An Interview with the Makers of "Birth Story: Ina May Gaskin & the Farm Midwives" (& Trailer, too!)Ceridwen Morris
The documentary BIRTH STORY: Ina May Gaskin & the Farm Midwives is premiering this month at the Los Angeles Film Festival.
I’ve had the privilege of talking with the filmmakers, Mary Wigmore and Sara Lamm, throughout the making of the film. They’ve told me some amazing and hilarious stories and occasionally slipped me a sneak at the extraordinary footage. The trailer is stunning.
I am so glad they decided to tell this story. As the filmmakers put it, “We believe the time is right to present a movie that celebrates women and their bodies, that honors what we can accomplish when we work together in community, and that shows childbirth the way we never see it in the mainstream media—unadorned, unabashed, and awe-inspiring.”
Without further ado, here’s the trailer and an interview with the directors, who give us the real scoop on how to film a birth, and whether Ina May Gaskin has an iPhone:
What’s the Ina May quote you like best?
Your body is not a lemon.
What’s something about Ina May most people (even her fans) might not know?
– Ina May is a huge fan of Jane Goodall. She compares Jane’s careful observation of animals in the wild to her own quiet approach watching and learning from women in labor. She said in one of our interviews, “I watch humans, and Jane watches chimps.”
– Ina May often travels with rubber poop, like the kind that you’d find in a practical joke shop. She uses it in her lectures to make people laugh, and to help women feel comfortable with the fact that sometimes “poop happens,” so to speak, in labor. Sometimes she even juggles it.
– Ina May collects old midwifery and obstetric textbooks. She has a whole room full, and uses them to learn about practices that may not be in fashion today but are useful nevertheless.
What does she do on her day off?
Ina May loves staying busy, so she never really takes a day off, but when she is home and not writing or delivering a baby, she sews her own clothes (sometimes from Vogue Patterns by Issey Miyake), knits, and tends to her garden. She speaks about five languages pretty well and learns them by listening to CDs while she works in her sewing room.
Does Ina May Gaskin have an iPhone?
We didn’t expect it, but Ina May is incredibly tech-savvy. She has at least two iMacs, and an iPad. And she is quite thorough when it comes to documenting her travels with her cell phone camera.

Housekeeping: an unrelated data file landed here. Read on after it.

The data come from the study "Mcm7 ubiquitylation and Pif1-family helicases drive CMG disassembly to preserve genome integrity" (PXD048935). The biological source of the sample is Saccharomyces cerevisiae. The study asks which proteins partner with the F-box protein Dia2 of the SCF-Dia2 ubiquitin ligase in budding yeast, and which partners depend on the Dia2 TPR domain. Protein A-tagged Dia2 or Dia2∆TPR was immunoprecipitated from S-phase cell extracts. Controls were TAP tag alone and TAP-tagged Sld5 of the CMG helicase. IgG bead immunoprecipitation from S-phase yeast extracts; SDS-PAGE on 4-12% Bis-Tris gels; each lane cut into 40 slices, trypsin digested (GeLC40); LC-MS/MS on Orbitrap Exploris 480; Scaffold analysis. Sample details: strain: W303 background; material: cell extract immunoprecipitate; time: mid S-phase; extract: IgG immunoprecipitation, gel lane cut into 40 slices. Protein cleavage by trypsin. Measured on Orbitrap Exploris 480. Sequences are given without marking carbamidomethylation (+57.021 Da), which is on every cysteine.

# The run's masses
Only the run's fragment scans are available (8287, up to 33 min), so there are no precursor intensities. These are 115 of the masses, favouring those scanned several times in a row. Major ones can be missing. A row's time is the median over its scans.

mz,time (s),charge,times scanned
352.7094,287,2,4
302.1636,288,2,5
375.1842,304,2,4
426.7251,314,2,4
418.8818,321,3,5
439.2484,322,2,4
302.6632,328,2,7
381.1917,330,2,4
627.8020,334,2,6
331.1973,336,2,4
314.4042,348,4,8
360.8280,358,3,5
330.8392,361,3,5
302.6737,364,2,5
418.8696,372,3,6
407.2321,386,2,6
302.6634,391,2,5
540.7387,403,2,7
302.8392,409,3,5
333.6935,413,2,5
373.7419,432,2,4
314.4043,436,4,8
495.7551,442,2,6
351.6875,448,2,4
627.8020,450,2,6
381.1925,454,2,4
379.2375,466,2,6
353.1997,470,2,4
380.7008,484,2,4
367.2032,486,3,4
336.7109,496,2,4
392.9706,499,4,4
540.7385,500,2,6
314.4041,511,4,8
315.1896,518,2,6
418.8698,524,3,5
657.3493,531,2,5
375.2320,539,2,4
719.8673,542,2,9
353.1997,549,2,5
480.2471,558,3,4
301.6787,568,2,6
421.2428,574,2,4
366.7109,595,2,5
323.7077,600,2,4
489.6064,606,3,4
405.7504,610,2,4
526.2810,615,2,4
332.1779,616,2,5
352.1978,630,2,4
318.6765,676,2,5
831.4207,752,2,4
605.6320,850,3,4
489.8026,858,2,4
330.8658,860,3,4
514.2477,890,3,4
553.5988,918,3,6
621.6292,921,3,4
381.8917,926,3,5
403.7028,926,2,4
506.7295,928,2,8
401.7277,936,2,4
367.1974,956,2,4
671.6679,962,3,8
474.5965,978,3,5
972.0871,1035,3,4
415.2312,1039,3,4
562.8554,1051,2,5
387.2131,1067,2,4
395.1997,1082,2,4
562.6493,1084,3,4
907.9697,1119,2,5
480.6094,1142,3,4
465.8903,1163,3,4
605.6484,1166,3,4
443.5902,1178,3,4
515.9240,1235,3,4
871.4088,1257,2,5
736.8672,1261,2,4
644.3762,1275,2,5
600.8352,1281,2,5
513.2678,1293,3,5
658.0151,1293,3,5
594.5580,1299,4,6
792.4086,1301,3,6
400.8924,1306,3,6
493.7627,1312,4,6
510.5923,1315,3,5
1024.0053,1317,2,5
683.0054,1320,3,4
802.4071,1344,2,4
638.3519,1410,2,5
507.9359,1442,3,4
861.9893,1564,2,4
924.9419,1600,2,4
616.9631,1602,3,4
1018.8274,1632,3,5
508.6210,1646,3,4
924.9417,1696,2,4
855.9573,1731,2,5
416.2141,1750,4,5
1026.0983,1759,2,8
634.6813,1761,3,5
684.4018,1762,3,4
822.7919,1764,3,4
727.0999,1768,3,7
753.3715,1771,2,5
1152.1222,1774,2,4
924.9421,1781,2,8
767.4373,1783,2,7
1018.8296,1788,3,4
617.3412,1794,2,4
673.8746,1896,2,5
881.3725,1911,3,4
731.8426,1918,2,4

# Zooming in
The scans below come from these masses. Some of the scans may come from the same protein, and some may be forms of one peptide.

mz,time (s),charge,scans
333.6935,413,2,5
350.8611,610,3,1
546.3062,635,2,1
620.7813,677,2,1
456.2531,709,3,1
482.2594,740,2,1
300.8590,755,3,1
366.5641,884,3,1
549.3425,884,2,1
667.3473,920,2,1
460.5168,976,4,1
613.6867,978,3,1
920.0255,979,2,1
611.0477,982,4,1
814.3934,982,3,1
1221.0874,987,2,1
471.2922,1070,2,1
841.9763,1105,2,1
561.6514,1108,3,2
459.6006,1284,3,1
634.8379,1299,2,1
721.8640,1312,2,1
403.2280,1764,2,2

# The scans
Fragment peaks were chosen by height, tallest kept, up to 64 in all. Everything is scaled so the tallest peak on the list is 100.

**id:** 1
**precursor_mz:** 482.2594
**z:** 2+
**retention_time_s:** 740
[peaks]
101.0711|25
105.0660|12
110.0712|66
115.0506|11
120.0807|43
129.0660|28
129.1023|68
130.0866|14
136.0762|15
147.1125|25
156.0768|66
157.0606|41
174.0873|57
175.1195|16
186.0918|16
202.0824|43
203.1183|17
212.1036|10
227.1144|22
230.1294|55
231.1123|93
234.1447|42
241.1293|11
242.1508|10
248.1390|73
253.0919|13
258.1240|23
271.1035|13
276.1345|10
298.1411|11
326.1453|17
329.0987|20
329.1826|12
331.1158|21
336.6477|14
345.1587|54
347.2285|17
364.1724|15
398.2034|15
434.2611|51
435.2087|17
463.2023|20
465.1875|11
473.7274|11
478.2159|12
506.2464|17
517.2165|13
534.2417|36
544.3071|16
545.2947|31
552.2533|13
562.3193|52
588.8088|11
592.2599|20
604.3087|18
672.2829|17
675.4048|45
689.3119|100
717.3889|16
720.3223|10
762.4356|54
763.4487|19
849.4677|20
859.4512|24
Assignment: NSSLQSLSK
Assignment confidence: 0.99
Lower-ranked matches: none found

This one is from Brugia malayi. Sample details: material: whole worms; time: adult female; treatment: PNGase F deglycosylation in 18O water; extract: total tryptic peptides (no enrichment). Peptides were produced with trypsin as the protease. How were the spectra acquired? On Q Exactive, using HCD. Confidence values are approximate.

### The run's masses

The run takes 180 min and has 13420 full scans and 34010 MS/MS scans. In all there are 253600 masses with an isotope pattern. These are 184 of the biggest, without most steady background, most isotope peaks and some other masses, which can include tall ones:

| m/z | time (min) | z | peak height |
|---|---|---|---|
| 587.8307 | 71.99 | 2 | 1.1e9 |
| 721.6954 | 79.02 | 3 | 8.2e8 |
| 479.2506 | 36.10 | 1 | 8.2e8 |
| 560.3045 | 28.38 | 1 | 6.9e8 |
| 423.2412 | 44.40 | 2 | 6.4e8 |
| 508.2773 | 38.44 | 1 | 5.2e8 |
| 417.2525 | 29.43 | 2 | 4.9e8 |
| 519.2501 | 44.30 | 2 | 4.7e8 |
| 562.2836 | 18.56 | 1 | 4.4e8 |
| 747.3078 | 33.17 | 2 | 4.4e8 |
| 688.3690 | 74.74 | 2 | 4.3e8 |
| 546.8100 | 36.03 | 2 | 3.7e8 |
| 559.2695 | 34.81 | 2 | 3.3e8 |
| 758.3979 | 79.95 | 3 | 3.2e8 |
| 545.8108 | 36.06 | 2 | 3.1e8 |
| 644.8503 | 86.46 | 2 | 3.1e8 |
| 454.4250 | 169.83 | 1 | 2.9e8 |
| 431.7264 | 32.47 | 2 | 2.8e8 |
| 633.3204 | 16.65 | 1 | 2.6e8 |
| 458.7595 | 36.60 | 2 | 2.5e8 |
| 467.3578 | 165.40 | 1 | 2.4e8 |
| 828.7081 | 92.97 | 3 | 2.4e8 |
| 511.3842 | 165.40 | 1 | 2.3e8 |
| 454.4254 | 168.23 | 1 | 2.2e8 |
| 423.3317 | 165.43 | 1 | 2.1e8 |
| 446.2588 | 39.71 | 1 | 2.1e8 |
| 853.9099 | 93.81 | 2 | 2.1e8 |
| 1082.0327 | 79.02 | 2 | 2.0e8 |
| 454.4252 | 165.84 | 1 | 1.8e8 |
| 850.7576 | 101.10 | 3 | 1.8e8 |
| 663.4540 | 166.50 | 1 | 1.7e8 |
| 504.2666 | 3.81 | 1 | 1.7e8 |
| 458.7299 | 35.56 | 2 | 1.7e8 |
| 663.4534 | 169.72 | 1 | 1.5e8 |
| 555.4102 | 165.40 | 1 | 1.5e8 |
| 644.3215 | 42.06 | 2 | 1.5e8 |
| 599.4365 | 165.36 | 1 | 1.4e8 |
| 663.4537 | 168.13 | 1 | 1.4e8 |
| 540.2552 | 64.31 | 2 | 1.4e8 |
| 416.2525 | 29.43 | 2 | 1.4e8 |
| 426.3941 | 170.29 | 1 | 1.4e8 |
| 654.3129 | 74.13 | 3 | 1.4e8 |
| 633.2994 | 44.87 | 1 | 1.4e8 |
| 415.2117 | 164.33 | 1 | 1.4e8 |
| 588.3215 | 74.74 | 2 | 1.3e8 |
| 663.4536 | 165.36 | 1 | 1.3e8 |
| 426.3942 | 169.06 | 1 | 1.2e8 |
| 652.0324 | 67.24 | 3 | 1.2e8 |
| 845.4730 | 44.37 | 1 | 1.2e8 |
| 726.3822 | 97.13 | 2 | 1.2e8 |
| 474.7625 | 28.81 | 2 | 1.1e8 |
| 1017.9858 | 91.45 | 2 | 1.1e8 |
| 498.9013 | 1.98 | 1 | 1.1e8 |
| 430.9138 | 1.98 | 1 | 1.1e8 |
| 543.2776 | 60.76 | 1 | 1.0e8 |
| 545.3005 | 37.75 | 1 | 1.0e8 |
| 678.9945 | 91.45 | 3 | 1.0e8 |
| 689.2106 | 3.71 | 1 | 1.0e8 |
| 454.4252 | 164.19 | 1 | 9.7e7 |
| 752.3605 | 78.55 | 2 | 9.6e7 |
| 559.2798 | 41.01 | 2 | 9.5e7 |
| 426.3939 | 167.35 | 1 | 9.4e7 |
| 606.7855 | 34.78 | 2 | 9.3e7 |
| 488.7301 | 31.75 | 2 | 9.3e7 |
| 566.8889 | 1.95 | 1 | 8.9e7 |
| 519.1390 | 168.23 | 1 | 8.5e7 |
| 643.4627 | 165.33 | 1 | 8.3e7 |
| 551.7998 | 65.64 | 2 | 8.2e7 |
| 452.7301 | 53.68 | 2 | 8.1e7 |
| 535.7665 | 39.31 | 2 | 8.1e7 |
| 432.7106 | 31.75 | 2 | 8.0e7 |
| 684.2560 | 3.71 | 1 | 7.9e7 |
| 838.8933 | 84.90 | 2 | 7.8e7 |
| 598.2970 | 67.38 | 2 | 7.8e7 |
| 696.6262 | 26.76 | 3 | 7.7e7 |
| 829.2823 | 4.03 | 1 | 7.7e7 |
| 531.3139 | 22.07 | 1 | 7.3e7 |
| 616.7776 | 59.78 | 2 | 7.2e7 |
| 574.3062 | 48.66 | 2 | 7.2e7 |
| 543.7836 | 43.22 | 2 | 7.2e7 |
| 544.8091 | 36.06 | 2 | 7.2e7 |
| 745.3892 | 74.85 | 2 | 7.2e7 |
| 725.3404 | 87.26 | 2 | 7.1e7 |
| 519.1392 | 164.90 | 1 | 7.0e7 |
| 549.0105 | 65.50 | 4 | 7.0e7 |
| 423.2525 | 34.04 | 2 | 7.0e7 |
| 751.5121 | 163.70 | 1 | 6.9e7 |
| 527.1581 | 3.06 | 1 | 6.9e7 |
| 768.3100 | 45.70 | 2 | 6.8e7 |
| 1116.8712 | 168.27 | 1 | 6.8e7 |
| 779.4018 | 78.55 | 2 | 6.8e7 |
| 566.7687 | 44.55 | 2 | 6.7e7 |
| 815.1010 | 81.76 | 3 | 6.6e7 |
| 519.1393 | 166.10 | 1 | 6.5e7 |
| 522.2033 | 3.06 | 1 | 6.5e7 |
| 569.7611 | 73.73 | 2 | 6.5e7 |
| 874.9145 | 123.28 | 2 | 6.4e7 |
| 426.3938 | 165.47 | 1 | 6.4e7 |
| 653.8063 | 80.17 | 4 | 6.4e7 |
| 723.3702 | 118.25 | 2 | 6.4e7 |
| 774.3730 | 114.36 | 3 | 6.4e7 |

What was it like the first time you filmed a birth?
We felt like midwives! We waited for 8 days! We learned then how much dedication midwives and doulas have to be on call for years on end. And then, when we finally got the call, we were so nervous but the mother was so calm and so beautiful and sweet. She was surrounded by family; her 4-year-old daughter stood by her and rubbed her back, and her mother, a former delivery nurse, encouraged her by telling her how strong she was … The atmosphere was so calm, in fact, that we didn’t even know the baby was coming out until Stacie, her midwife, said “Heads out!” We were in shock and had to scramble a little bit to get the shot. We had so much fun that night–it’s really true what they say about the energy of birth–we were wide awake afterwards even though it was 2 in the morning. We had to go to a bar and drink two beers.
Any good tips for non-filmmakers filming births?
Be patient, quiet and definitely employ the fly-on-the-wall approach. Use a camera with a good low light option since most women want a dimly lit room. We used the Canon 5D. Keep your batteries charging at all times (you never know how long it will take), don’t assume that the last push will be a high pitched scream or moan because you might miss that baby coming out. Use a wide enough lens to capture the mothers face and the baby coming out at the same time, and remember it can be a lot of hanging around so bring some granola bars or our favorite snacks: string cheese, almonds, and apples.
If you donate $25 to the Kickstarter campaign you get a copy of the DVD when it comes out.
There are also beautiful prints, “YOUR BODY IS NOT A LEMON” buttons, totes and other cool things on offer for anyone who donates even just a few bucks.
This is a no-brainer if you’re in the birth community. A good deal, a good cause. It takes 5 minutes.
If we all give a little, we can help spread the news about the (endangered) midwifery movement and show the world what women’s bodies are capable of, if given the chance. Spread the word!